The Campaign Spot

Are the Edwards Bloggers Fired? Will This Change the Blogosphere?

What to make of the blogger brouhaha engulfing the Edwards campaign?

First, I guess I have to backtrack from yesterday’s lament that the media doesn’t pay attention to outrageous comments when they come from the left. The New York Times, the AP, CNN, ABC… they’re all paying attention.
(By the way, Terry Moran, in an updated post, explains why he thinks the bloggers’ comments can be described as ‘hate speech,’ and I think he makes an effective argument:

A couple of points. First, it seems to me that trashing the sacred beliefs of another person in sexually explicit or scatological terms for the purpose of wounding and delegitimizing the other person could fairly be construed as hateful. The gutter is always the comfortable resort of haters. That’s why white supremacists use the word “n*****” and slander all black men by portraying them as sexually predatory beasts; that’s why antisemites repeat the blood libel. For another disgusting example of this kind of discourse, check out what “James” wrote about Islam in response to my post on Edwards and Marcotte (at 2:40:24 PM EDT); pure hatred, in my view.


There are all kinds of ways to dispute what another person says or believes. Sometimes, giving offense is a great way to make a point, to get heard, to break through the unspoken oppression of certain views. But to seek to obliterate the legitimacy of another person’s faith or other allegiances–and wound them in the process with the vilest terminology–isn’t debate. It’s rhetorical gangsterism.

If one gives absolutely no respect to one’s rhetorical opponents, one doesn’t have much of a right to demand respect in return.)
As of this morning, it’s still not quite clear whether the bloggers have been dismissed, or where things stand as Salon updated its report:

Speculation from sources that the two bloggers might be rehired was bolstered by Jennifer Palmieri, a spokeswoman for the Edwards campaign, who said in an e-mail that she would “caution [Salon] against reporting that they have been fired. We will have something to say later.”

Still, you figure if they weren’t fired (or perhaps being disciplined or reassigned) the Edwards campaign would have just come out and said, “They’re not fired, we stand by our staff.”
On paper, Edwards has reached a point where he just about has to minimize the damage by dismissing the bloggers. How would you like to be the head of “Catholics for Edwards”? How do you make the case that John Edwards is the candidate that Catholics ought to vote for, when he’s seen their writing – semen jokes about the Virgin Mary — and responded with a shrug?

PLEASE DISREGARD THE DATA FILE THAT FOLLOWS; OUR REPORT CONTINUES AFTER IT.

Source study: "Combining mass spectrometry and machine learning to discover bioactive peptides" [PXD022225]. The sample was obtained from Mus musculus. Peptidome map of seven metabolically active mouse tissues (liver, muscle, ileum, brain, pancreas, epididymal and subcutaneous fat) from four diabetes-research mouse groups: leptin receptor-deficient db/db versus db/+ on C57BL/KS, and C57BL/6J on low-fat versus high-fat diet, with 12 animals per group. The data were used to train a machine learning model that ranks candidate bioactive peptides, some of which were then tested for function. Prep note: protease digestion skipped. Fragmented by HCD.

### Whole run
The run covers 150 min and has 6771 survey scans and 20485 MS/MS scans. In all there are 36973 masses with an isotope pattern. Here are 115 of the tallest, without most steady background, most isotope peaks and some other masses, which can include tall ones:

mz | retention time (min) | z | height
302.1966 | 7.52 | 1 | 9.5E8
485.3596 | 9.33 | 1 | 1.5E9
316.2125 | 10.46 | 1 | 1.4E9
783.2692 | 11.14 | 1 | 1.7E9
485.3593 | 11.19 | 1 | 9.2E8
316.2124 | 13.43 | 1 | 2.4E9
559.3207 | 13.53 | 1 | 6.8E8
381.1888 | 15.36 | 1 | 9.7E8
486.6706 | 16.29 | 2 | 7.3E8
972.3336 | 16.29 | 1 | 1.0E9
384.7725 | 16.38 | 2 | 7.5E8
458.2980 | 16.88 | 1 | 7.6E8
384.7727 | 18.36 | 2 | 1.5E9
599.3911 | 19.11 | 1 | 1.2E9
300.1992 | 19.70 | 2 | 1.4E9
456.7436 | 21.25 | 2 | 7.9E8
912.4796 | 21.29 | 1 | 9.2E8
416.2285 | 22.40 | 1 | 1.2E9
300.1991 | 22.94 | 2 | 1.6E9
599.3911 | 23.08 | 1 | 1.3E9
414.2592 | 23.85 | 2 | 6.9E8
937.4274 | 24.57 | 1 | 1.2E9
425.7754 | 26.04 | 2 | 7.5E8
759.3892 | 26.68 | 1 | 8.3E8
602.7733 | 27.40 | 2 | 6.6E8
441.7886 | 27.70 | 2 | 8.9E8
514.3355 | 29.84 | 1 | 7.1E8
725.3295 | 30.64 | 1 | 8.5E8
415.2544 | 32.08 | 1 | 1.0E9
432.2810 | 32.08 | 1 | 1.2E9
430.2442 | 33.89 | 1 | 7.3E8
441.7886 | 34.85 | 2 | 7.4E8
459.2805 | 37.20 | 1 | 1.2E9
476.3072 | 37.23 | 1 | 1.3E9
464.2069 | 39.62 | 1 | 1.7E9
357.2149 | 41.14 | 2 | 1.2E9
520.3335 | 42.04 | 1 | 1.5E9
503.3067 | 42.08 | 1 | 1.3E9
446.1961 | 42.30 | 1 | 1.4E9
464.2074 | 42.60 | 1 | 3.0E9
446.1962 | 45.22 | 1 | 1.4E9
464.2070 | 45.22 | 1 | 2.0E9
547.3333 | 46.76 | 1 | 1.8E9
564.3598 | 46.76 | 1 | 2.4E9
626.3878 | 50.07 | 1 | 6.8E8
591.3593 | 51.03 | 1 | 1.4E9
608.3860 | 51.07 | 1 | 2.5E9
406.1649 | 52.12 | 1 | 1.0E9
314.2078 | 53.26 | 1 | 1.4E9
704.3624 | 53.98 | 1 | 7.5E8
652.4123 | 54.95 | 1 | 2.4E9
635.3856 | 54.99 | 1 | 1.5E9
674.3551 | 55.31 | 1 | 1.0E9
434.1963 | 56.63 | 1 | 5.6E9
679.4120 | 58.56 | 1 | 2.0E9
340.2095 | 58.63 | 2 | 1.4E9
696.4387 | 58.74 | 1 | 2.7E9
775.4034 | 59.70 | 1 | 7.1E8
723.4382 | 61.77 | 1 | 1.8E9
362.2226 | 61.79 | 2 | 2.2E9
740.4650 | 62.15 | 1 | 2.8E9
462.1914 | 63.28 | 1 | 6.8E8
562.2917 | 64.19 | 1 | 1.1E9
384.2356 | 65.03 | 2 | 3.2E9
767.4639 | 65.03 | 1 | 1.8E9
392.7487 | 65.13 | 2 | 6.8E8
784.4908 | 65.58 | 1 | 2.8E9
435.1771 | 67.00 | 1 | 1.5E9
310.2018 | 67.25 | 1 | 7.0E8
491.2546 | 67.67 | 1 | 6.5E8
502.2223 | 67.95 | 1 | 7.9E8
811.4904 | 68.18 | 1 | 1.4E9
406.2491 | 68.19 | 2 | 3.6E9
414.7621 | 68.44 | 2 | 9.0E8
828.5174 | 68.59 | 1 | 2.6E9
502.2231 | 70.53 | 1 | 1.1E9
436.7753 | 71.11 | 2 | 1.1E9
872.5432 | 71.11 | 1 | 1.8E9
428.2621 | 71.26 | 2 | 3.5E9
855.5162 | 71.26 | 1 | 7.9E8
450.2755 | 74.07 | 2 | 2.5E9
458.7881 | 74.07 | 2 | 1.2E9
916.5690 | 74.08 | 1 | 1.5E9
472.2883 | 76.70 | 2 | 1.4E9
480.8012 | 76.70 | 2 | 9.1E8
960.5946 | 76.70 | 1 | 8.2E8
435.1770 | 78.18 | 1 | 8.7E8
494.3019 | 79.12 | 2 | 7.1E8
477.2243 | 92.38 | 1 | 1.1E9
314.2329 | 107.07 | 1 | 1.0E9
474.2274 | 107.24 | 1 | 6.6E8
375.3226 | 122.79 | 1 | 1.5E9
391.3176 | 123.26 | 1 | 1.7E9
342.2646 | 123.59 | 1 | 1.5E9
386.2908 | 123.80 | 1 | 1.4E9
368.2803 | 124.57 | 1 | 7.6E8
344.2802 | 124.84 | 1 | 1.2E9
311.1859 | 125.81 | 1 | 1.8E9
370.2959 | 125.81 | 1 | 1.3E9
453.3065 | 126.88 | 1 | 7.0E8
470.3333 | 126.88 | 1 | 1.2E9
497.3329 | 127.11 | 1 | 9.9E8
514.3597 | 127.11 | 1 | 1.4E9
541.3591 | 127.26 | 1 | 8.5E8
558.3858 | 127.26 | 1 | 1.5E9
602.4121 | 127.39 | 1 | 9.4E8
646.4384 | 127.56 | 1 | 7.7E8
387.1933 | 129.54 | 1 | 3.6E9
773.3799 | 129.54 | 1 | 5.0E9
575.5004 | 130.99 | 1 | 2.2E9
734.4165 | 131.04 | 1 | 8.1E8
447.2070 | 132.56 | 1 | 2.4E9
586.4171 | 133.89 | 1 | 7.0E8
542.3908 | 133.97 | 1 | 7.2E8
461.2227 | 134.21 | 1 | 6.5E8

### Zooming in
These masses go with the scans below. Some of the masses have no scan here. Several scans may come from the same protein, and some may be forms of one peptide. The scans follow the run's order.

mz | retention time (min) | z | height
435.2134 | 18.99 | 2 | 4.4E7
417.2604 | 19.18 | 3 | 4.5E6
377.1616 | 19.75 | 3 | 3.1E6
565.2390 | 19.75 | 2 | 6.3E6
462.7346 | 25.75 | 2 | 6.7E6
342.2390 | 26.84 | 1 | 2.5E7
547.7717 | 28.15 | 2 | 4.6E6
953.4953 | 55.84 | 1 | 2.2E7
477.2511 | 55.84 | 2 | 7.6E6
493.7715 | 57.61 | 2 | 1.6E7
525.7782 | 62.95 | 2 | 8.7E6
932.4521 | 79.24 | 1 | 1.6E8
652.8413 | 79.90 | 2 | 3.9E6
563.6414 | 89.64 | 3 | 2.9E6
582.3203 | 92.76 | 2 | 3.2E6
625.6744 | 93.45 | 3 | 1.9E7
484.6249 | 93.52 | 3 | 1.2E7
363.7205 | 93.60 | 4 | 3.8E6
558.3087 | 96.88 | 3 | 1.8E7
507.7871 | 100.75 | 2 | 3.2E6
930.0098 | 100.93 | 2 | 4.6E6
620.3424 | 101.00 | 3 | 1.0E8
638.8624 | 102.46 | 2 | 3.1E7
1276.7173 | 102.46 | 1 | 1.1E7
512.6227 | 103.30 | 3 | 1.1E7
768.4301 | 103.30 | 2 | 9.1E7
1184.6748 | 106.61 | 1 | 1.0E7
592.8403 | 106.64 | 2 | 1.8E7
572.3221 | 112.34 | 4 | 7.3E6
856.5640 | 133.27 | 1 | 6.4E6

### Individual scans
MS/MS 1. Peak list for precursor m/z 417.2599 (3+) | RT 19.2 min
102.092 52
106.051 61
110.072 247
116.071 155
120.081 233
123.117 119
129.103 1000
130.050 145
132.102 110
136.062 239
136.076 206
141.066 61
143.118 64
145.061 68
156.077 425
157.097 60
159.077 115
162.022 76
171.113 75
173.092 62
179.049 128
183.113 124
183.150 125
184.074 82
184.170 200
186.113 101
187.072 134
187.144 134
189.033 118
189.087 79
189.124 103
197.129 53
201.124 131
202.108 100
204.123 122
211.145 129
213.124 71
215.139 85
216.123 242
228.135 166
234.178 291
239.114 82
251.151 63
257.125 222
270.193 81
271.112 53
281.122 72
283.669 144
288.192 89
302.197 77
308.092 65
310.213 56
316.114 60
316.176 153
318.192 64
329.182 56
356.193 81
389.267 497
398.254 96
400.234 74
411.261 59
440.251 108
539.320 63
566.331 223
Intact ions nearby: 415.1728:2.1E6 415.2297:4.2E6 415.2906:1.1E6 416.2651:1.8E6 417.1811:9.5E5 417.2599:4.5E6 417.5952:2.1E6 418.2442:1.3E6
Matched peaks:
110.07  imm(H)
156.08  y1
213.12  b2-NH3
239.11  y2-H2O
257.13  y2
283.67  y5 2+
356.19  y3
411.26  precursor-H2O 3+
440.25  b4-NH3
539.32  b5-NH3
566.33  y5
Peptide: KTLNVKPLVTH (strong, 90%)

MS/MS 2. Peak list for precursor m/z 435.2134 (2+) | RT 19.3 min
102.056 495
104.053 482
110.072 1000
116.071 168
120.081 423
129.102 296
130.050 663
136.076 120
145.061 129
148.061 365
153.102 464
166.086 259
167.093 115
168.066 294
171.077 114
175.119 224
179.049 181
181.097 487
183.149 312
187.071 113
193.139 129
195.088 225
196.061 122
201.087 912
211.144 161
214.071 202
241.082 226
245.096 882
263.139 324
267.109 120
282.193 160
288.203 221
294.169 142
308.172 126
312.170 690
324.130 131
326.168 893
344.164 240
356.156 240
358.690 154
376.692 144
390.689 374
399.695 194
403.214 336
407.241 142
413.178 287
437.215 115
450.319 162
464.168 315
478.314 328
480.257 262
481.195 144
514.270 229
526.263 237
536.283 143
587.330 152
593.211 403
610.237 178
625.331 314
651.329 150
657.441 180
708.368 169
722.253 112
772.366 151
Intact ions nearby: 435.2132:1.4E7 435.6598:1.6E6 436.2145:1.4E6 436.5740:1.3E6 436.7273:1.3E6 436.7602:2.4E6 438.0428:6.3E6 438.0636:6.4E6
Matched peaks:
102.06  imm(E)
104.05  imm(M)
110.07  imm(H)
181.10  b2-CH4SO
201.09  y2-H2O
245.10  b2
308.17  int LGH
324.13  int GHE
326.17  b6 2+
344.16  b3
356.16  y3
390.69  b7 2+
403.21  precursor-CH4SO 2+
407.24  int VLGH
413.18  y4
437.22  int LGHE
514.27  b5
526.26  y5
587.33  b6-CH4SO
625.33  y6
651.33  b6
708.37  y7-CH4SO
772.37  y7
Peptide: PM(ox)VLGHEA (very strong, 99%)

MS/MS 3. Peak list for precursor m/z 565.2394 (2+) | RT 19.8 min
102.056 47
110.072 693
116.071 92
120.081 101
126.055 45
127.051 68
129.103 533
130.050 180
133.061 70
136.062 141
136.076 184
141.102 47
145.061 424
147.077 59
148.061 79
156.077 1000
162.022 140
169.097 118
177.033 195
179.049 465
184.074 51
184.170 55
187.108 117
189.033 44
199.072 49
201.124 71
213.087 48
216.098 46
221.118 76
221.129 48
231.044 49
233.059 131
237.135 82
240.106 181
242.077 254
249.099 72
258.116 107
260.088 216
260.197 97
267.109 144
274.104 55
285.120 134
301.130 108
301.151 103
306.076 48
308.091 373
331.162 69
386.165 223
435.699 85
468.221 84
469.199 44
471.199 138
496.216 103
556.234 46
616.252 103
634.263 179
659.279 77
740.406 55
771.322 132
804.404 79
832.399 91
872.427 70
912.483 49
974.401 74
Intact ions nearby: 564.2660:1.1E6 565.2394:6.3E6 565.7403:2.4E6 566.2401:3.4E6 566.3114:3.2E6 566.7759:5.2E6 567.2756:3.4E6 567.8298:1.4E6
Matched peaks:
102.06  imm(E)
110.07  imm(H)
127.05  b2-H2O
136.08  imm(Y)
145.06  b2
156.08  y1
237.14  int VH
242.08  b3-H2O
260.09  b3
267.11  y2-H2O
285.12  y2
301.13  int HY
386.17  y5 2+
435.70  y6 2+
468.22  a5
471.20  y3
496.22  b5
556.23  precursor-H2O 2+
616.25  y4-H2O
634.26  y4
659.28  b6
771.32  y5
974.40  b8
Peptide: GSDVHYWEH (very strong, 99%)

Inevitably, some angry lefty out there will read the above and accuse me of stifling free speech. Hey – Marcotte has every right to write her gross-out humor and sneering disdain for the religious beliefs of millions of Americans (although her assertion that the Duke lacrosse players are rapists may run afoul of libel laws). But Edwards has every right to not hire her, and if he deems her a liability to his campaign, fire her.
How does something like this happen? It’s easy to suspect that the professional campaign class largely falls into two groups. The first are old-school, non-Internet oriented types who don’t read the blogs, can’t be bothered to keep up with blogs, and whose attitude is, ‘let’s get the campaign a blogger, I don’t care who, just get me a big name.’ The other are the political die-hard true-believers who read these writings and who aren’t offended because they largely agree with them; they’ve completely lost touch with how offensive, obnoxious, and out-of-the-mainstream those comments sound to the non-blogging world.
By the way, if writing outrageous, furious blog postings can hinder your future career options, this may actually save the blogosphere. I’m not kidding. A wise man once noted that the character of the medium changed once bloggers started appearing on television. Suddenly, writing a blog wasn’t just a hobby or something done for passion; it was a road to fame and fortune! Thus, blogger sought traffic to attract advertisers and other attention, and the dominant style got shriller, angrier, louder, flashier, less thoughtful and more instantaneously reactive.
If using the F-bomb more frequently than punctuation and metaphorically spitting on the beliefs of others can hinder one’s chances at future career opportunities, we may see a politer, more respectful, kindler and gentler blogosphere.
UPDATE: Jonah offers some thoughts over on the Corner.
ANOTHER UPDATE: Danny Glover – the smart one I used to work with, not the former Detective Murtaugh – thinks I’m dreaming.
And in other news, Leon Wolf of RedState is now the new blogger for the Sam Brownback campaign. Lefties, start your searches through the archives…
YET ANOTHER UPDATE: By the way, I have no intention of working as a campaign blogger, but if I ever do in the distant future, I encourage my future employers to practice something like this:

“All of us here at Edwards/Manson 2016 are appalled by the comments of Mr. Geraghty, and vehemently disagree with the tone and content of the remarks that have come to light. However, it is our understanding that when he wrote those comments, Mr. Geraghty was “off his meds”, and we do not expect additional comments that would contradict the views and standards of this campaign. We will be keeping him on as the official campaign blogger.”

Heck, Edwards might as well try playing that card.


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